This count is only against “the Deputy”—the inside man who allegedly provided security access codes and uniforms.
Count 7: The second conspiracy
This count charges “Viktori Inga and Hafþóri Loga, mainly for large-scale theft, for jointly and in cooperation with the accused Sindra Thor, Matthías Jón, Pétur Stanislav and Ívar.” The first two criminals are considered responsible for the entire January 16, 2018 heist. That is 225 Antminer S9 14 Th/s computers (worth $4,588 today new) and the beastly Bitmain 1600W power supply. Note: this power modification makes it so that you can run on traditional outlets at home (think: not the big plug for a refrigerator or space heater that a commercial data center might have).
Count 8: Their connection
The eighth count is against Kjartan Sveinarsson, for being an accomplice, connecting Ívar to the security guard, and communicating with the other guys in order to plan a burglary. Prosecutors in Iceland don’t lay out their evidence until they go before a judge but this count lays out the possibility that police were monitoring the suspects after the first heist. Or they likely were able to get some information from his phone records or messages.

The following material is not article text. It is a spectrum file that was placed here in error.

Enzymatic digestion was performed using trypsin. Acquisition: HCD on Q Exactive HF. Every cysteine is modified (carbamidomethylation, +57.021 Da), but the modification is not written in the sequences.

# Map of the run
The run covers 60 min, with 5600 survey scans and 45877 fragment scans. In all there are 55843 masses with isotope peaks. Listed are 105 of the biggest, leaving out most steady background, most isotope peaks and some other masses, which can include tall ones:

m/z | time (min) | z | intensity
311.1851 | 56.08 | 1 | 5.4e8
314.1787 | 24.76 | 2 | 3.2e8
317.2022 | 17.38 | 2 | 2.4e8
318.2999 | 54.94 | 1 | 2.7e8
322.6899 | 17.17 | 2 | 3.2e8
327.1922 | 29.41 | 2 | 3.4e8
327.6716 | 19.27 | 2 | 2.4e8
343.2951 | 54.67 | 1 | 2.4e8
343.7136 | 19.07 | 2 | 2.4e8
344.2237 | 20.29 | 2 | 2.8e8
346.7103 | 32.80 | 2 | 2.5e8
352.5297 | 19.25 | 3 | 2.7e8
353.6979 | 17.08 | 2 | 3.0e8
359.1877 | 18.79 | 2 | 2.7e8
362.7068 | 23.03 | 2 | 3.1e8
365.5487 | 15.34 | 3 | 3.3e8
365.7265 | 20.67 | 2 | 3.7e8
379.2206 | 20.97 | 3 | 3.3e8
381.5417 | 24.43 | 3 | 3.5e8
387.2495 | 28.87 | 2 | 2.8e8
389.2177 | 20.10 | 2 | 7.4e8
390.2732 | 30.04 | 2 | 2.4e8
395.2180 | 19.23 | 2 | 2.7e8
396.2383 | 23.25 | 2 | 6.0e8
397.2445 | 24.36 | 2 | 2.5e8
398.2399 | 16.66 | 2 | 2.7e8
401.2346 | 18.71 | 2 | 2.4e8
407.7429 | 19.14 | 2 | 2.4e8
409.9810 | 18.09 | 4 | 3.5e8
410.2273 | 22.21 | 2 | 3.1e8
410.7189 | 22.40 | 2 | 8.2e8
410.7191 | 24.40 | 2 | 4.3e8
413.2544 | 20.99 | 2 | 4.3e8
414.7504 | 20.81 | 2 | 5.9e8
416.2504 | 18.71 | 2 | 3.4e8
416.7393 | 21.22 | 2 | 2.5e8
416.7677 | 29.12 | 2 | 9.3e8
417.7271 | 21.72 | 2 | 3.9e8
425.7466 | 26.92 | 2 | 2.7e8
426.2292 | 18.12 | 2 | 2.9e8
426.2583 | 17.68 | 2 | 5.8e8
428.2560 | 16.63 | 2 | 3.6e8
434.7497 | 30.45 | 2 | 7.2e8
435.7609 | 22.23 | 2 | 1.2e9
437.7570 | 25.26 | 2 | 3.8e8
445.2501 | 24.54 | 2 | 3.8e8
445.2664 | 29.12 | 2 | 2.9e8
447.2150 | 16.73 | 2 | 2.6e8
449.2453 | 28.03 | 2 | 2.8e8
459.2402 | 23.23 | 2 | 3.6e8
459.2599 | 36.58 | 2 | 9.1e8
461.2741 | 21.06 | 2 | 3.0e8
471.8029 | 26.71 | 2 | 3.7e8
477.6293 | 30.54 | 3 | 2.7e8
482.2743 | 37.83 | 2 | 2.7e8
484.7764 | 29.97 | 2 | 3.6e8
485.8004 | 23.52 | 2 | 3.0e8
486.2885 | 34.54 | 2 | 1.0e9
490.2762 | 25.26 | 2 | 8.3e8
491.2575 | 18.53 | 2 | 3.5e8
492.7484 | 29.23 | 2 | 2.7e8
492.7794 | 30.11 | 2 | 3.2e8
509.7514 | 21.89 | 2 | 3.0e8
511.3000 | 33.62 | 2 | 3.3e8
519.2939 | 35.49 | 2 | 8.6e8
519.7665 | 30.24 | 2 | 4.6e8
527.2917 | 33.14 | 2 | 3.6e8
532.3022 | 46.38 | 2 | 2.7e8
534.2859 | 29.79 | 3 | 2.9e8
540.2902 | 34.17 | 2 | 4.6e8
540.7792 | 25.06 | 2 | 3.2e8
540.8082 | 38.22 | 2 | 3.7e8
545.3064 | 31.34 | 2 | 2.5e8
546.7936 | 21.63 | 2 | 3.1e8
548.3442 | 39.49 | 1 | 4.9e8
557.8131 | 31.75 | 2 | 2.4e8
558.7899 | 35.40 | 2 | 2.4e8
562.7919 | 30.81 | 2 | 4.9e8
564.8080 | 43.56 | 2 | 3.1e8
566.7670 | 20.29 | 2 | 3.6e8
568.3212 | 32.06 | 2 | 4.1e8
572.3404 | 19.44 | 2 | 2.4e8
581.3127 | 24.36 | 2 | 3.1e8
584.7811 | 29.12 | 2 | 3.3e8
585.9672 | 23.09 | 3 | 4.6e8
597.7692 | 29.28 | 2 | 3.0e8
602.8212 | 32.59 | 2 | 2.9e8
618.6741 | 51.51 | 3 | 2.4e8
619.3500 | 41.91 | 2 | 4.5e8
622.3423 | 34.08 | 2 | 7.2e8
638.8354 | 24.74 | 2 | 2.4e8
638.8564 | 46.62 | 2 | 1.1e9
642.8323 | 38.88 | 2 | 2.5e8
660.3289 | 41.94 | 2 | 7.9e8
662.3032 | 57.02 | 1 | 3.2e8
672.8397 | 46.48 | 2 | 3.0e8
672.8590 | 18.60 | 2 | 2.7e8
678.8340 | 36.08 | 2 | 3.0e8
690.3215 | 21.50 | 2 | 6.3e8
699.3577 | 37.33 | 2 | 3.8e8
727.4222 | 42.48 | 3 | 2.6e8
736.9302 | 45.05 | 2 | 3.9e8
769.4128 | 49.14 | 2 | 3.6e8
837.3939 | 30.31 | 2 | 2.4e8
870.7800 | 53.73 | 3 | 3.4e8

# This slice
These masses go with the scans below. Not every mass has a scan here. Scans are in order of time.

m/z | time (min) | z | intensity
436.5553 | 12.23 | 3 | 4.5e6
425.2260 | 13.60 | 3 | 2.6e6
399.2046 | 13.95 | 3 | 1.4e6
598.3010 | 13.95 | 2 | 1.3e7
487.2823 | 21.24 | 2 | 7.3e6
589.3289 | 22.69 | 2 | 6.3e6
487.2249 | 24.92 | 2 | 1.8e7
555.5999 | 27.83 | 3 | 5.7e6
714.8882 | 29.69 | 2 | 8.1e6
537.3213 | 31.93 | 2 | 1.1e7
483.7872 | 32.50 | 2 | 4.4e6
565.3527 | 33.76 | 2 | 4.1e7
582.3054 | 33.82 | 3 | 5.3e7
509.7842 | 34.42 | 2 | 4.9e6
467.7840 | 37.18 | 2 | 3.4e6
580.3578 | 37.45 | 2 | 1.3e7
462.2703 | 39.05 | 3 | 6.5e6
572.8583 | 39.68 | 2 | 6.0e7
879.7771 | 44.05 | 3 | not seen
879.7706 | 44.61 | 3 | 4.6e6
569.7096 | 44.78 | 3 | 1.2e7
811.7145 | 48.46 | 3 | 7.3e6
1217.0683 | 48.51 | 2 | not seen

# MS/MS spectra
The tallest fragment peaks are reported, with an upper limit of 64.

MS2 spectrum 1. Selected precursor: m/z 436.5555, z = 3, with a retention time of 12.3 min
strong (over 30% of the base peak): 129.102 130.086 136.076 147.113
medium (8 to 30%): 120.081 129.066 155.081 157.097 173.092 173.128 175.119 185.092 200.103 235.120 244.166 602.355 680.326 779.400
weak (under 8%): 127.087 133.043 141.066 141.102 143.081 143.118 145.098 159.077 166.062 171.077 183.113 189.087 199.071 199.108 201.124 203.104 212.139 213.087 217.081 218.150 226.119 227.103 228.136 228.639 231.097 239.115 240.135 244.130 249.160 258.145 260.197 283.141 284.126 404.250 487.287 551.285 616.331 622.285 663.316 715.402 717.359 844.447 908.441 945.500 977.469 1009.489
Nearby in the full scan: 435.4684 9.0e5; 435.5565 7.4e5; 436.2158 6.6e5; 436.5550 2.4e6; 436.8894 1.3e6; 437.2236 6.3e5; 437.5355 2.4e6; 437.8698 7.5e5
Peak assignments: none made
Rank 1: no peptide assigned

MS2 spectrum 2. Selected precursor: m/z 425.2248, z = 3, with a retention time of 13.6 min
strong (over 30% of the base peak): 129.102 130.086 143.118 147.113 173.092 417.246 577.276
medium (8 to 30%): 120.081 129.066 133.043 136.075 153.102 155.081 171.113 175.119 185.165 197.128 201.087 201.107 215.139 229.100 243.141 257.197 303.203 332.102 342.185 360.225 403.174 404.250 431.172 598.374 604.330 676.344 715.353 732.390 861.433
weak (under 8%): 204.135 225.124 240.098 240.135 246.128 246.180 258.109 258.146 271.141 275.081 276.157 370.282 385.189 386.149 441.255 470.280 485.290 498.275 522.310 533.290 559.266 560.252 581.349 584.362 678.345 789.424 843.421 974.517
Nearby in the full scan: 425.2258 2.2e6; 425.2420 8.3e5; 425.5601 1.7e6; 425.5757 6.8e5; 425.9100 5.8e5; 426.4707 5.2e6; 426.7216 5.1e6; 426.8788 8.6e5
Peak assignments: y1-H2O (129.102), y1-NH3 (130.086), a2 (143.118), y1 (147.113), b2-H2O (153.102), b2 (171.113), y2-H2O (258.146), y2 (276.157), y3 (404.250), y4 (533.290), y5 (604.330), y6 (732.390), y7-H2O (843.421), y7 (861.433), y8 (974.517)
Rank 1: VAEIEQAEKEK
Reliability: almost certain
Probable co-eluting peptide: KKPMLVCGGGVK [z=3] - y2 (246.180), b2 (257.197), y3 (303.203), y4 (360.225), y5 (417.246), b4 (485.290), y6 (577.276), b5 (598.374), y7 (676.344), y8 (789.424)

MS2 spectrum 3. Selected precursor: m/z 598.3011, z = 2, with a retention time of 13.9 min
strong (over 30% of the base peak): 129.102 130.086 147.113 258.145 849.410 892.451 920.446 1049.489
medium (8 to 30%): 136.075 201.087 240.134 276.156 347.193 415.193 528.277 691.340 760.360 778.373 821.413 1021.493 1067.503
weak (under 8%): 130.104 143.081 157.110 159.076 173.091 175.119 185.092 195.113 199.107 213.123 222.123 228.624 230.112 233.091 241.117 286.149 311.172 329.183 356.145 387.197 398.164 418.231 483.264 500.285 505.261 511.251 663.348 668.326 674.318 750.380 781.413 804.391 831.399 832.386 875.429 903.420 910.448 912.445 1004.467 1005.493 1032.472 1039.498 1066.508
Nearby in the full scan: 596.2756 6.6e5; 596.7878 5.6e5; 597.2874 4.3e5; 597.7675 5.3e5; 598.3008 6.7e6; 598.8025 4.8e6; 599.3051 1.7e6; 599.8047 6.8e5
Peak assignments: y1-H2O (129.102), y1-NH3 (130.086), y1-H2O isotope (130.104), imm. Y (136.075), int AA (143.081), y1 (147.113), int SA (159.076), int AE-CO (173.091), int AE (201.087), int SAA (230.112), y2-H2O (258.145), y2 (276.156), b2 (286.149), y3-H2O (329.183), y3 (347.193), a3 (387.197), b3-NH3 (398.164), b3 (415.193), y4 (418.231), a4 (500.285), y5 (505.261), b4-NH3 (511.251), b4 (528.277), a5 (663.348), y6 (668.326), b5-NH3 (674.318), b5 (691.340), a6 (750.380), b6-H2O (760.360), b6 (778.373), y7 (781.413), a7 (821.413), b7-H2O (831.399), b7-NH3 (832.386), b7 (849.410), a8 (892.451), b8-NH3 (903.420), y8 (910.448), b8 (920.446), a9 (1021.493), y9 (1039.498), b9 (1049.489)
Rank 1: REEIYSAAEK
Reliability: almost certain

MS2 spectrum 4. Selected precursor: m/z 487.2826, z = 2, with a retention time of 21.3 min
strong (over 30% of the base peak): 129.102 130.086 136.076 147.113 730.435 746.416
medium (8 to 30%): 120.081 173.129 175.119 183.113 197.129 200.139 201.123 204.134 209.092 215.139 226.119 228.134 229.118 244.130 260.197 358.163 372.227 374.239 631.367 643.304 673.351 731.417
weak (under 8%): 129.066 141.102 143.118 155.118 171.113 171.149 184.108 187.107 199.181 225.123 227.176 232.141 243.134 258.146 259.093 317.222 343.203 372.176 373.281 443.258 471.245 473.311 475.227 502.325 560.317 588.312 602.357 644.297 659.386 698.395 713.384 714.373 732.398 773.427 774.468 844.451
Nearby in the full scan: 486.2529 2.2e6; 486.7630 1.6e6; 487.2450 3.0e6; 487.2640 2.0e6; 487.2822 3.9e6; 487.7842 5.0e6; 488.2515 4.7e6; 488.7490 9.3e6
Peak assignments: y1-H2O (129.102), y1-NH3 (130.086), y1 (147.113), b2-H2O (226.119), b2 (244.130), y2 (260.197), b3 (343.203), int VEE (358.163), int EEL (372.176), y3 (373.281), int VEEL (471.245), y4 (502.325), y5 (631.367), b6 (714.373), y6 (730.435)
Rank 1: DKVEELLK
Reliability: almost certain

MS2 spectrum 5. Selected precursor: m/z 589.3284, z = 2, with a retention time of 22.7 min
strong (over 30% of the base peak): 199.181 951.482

Count 9: Of course there is cocaine involved
Very early on in our reporting of this case, Modern Consensus spoke with an Icelander familiar with the Reykjavik underworld. She said, “Iceland is so small. I doubt they will get away with it. All the scummy people here know each other and one of them is bound to screw up.”